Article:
January 15, 2008
While cohabitation agreements are on the rise (owing to later and multiple marriages and same-sex partnerships), asking for one still seems to telegraph that you’re greedy or lack faith in the union. Translation: you don’t really love me. “Drafting a prenup that will govern finances in the event of death or breakup tends to throw a wet blanket over the fantasy of walking into the sunset,” explains Arlene G. Dubin, a New York City matrimonial lawyer (212-554-7651; mosessinger.com). Dubin’s first marriage lasted twelve years; her divorce proceedings took seven. After drafting a prenup helped her to trust enough to marry again, she decided to write a book on such contracts. Her title, Prenups for Lovers (Villard), is hardly tongue-in-cheek. Dubin keeps her prenup in a Tiffany bowl, along with other wedding mementos.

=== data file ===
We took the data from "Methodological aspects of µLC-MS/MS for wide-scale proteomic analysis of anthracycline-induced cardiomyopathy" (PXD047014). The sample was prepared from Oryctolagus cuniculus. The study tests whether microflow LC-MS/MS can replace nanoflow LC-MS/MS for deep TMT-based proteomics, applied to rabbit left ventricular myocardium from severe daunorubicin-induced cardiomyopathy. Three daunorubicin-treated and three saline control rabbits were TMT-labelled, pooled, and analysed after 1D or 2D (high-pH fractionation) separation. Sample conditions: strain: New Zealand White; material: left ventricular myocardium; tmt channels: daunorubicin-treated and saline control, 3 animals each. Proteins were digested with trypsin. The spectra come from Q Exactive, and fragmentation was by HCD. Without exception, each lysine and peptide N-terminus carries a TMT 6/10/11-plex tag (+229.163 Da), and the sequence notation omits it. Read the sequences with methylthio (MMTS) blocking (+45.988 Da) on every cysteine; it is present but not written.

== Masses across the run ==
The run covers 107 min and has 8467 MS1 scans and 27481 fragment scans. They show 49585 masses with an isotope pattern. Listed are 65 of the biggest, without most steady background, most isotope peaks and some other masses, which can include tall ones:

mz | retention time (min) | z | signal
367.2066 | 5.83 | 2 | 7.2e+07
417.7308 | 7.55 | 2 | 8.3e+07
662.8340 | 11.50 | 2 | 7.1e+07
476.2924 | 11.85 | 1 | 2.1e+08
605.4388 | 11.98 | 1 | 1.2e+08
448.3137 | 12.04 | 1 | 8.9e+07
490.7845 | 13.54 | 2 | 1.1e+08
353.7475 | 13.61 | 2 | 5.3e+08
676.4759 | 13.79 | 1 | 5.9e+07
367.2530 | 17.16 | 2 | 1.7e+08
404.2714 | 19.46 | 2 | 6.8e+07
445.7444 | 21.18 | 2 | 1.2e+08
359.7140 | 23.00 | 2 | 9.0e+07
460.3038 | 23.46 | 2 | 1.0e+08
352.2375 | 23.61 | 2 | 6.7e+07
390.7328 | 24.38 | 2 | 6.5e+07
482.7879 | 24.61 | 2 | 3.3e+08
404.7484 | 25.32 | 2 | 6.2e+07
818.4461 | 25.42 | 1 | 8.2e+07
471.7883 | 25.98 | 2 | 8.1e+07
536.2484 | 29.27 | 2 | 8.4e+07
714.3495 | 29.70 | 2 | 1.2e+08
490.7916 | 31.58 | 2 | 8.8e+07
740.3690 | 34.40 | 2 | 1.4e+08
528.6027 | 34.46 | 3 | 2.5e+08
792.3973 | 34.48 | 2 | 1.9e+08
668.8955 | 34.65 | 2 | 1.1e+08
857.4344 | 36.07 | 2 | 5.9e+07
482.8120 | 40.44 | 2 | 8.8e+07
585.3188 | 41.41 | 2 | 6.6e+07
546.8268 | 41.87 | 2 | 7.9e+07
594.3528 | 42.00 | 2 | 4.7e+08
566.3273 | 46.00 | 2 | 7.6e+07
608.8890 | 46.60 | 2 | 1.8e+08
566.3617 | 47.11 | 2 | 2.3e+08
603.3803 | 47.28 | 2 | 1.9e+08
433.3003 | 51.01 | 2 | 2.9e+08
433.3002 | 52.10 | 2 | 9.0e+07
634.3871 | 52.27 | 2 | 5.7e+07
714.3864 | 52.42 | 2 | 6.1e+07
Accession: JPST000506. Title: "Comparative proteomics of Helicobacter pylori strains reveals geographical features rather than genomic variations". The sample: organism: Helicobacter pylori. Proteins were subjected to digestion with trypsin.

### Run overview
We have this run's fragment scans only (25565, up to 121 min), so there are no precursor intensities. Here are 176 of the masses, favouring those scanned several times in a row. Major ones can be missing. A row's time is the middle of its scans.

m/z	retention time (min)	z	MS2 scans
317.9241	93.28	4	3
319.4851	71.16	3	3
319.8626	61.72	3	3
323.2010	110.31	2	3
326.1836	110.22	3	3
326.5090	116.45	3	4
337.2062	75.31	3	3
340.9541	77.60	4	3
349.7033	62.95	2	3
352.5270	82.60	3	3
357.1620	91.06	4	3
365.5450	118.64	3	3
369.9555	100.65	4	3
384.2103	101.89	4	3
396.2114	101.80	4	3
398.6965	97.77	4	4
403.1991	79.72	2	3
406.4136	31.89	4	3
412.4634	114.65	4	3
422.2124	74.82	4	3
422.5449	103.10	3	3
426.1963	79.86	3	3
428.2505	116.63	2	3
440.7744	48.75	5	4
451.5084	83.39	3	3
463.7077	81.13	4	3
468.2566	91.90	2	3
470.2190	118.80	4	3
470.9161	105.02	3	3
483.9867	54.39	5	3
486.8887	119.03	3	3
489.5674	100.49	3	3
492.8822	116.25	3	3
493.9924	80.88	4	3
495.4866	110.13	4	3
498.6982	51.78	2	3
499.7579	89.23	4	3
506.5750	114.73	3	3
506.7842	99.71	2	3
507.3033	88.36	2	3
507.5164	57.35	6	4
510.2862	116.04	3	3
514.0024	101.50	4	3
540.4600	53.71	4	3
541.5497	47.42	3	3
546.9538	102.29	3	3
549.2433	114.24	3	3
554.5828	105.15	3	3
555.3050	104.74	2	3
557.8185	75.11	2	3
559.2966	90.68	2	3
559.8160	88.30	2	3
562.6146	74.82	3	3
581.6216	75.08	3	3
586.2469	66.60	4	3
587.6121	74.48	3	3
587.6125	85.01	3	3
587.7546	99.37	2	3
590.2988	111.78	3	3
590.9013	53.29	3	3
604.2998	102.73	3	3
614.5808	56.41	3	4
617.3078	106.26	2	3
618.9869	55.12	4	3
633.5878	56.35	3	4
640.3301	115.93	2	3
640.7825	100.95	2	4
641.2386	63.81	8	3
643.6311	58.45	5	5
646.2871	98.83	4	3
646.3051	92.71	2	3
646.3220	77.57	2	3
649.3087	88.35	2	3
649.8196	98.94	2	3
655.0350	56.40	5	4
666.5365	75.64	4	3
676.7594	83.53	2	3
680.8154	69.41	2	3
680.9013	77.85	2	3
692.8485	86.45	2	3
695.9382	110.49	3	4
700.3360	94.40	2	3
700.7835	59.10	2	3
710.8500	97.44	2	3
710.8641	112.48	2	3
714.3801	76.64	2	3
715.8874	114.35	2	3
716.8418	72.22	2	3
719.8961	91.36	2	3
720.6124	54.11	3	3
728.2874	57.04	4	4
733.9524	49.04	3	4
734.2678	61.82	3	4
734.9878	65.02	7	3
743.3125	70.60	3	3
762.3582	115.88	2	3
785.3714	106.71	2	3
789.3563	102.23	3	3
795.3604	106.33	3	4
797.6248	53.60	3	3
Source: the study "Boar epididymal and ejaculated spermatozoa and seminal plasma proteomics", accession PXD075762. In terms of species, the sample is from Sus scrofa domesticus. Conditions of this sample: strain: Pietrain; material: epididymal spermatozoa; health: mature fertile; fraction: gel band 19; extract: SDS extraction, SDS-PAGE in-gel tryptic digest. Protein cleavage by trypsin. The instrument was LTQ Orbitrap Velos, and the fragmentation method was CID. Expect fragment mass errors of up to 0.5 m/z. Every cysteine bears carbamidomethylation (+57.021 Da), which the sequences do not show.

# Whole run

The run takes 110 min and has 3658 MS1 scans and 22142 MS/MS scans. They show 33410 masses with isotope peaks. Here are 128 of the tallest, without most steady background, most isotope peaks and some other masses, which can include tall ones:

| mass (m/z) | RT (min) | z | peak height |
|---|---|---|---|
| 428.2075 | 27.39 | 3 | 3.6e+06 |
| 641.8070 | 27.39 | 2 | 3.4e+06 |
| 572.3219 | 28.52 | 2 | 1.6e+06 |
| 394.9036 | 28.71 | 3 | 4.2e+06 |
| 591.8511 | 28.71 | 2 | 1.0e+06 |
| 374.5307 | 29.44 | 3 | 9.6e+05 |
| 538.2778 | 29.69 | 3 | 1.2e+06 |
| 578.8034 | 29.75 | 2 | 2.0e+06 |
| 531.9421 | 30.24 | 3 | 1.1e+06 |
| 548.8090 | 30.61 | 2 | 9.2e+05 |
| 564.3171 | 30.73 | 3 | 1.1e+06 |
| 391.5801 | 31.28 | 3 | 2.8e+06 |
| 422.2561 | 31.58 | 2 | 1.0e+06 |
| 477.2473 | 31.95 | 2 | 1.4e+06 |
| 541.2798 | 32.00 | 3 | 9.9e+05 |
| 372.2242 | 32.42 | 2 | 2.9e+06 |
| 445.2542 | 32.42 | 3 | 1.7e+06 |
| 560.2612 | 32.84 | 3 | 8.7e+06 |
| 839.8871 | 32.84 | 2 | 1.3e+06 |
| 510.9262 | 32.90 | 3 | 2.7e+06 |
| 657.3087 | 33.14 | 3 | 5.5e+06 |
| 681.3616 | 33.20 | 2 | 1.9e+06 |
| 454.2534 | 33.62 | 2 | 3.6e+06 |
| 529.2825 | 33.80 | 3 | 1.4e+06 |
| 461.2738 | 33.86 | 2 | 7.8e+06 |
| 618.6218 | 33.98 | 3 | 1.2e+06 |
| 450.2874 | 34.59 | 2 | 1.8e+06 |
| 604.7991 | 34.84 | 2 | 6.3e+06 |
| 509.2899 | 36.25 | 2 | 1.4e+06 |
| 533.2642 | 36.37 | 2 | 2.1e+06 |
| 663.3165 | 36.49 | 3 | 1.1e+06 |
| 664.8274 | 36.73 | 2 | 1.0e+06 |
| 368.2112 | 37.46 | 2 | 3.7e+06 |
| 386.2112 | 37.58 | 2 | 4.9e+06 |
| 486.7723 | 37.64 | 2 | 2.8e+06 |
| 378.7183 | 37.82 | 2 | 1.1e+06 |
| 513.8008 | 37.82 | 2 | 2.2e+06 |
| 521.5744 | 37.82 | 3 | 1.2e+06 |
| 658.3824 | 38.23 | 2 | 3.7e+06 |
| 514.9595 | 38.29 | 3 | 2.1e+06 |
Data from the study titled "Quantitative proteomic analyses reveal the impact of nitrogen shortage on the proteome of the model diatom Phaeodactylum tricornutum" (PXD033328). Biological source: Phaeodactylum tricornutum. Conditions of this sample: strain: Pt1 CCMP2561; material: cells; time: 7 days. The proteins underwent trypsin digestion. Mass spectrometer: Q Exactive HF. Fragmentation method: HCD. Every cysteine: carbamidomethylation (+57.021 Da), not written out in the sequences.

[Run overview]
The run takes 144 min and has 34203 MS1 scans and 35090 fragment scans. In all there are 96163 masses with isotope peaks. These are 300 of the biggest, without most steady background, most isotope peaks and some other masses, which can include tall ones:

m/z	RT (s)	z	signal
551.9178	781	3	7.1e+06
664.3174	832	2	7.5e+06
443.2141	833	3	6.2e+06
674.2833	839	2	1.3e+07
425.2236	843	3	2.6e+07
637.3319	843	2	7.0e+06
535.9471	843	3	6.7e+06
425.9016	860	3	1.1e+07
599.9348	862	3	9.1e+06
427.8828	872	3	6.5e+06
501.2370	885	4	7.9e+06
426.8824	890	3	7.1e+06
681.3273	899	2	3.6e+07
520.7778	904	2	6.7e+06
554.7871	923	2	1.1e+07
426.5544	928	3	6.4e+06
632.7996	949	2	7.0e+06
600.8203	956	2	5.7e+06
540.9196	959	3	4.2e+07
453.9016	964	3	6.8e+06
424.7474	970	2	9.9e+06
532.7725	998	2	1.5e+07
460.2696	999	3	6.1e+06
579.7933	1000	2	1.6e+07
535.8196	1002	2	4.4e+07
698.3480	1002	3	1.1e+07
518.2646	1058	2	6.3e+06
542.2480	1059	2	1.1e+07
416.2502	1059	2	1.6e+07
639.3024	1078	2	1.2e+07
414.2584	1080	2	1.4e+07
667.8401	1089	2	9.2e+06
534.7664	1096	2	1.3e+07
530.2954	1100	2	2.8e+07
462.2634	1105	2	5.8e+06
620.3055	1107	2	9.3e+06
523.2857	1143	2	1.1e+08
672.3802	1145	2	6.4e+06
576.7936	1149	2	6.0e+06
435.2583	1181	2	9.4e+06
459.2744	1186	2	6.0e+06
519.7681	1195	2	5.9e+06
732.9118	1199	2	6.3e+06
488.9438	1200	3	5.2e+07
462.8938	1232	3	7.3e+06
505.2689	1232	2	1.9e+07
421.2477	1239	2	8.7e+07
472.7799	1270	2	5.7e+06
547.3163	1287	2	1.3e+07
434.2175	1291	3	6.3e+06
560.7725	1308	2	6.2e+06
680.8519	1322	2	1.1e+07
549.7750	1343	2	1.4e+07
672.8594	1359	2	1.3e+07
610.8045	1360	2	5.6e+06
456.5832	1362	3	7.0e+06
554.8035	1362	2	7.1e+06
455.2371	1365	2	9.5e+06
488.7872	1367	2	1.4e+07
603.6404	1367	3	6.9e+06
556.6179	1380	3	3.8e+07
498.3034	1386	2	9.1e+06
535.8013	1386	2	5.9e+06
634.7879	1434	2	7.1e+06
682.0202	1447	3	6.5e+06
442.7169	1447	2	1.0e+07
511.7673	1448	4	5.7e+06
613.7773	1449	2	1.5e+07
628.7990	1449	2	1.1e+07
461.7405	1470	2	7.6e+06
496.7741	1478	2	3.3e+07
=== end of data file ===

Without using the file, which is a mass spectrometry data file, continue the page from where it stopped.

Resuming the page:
So how do you create a fair and effective agreement? First, commit to honesty and full disclosure. “The longer you wait, the harder it is,” says Dubin. To begin, talk about values, lifestyle and expectations about who will be supporting whom. Figure out exactly what you want to cover, including all property and assets, and what will happen to those assets in the event of death, divorce or long-term illness. Also keep this advice in mind: Don’t assume that a will and a prenup do the same things. Individuals draft wills, but two people sign legally enforceable prenup contracts.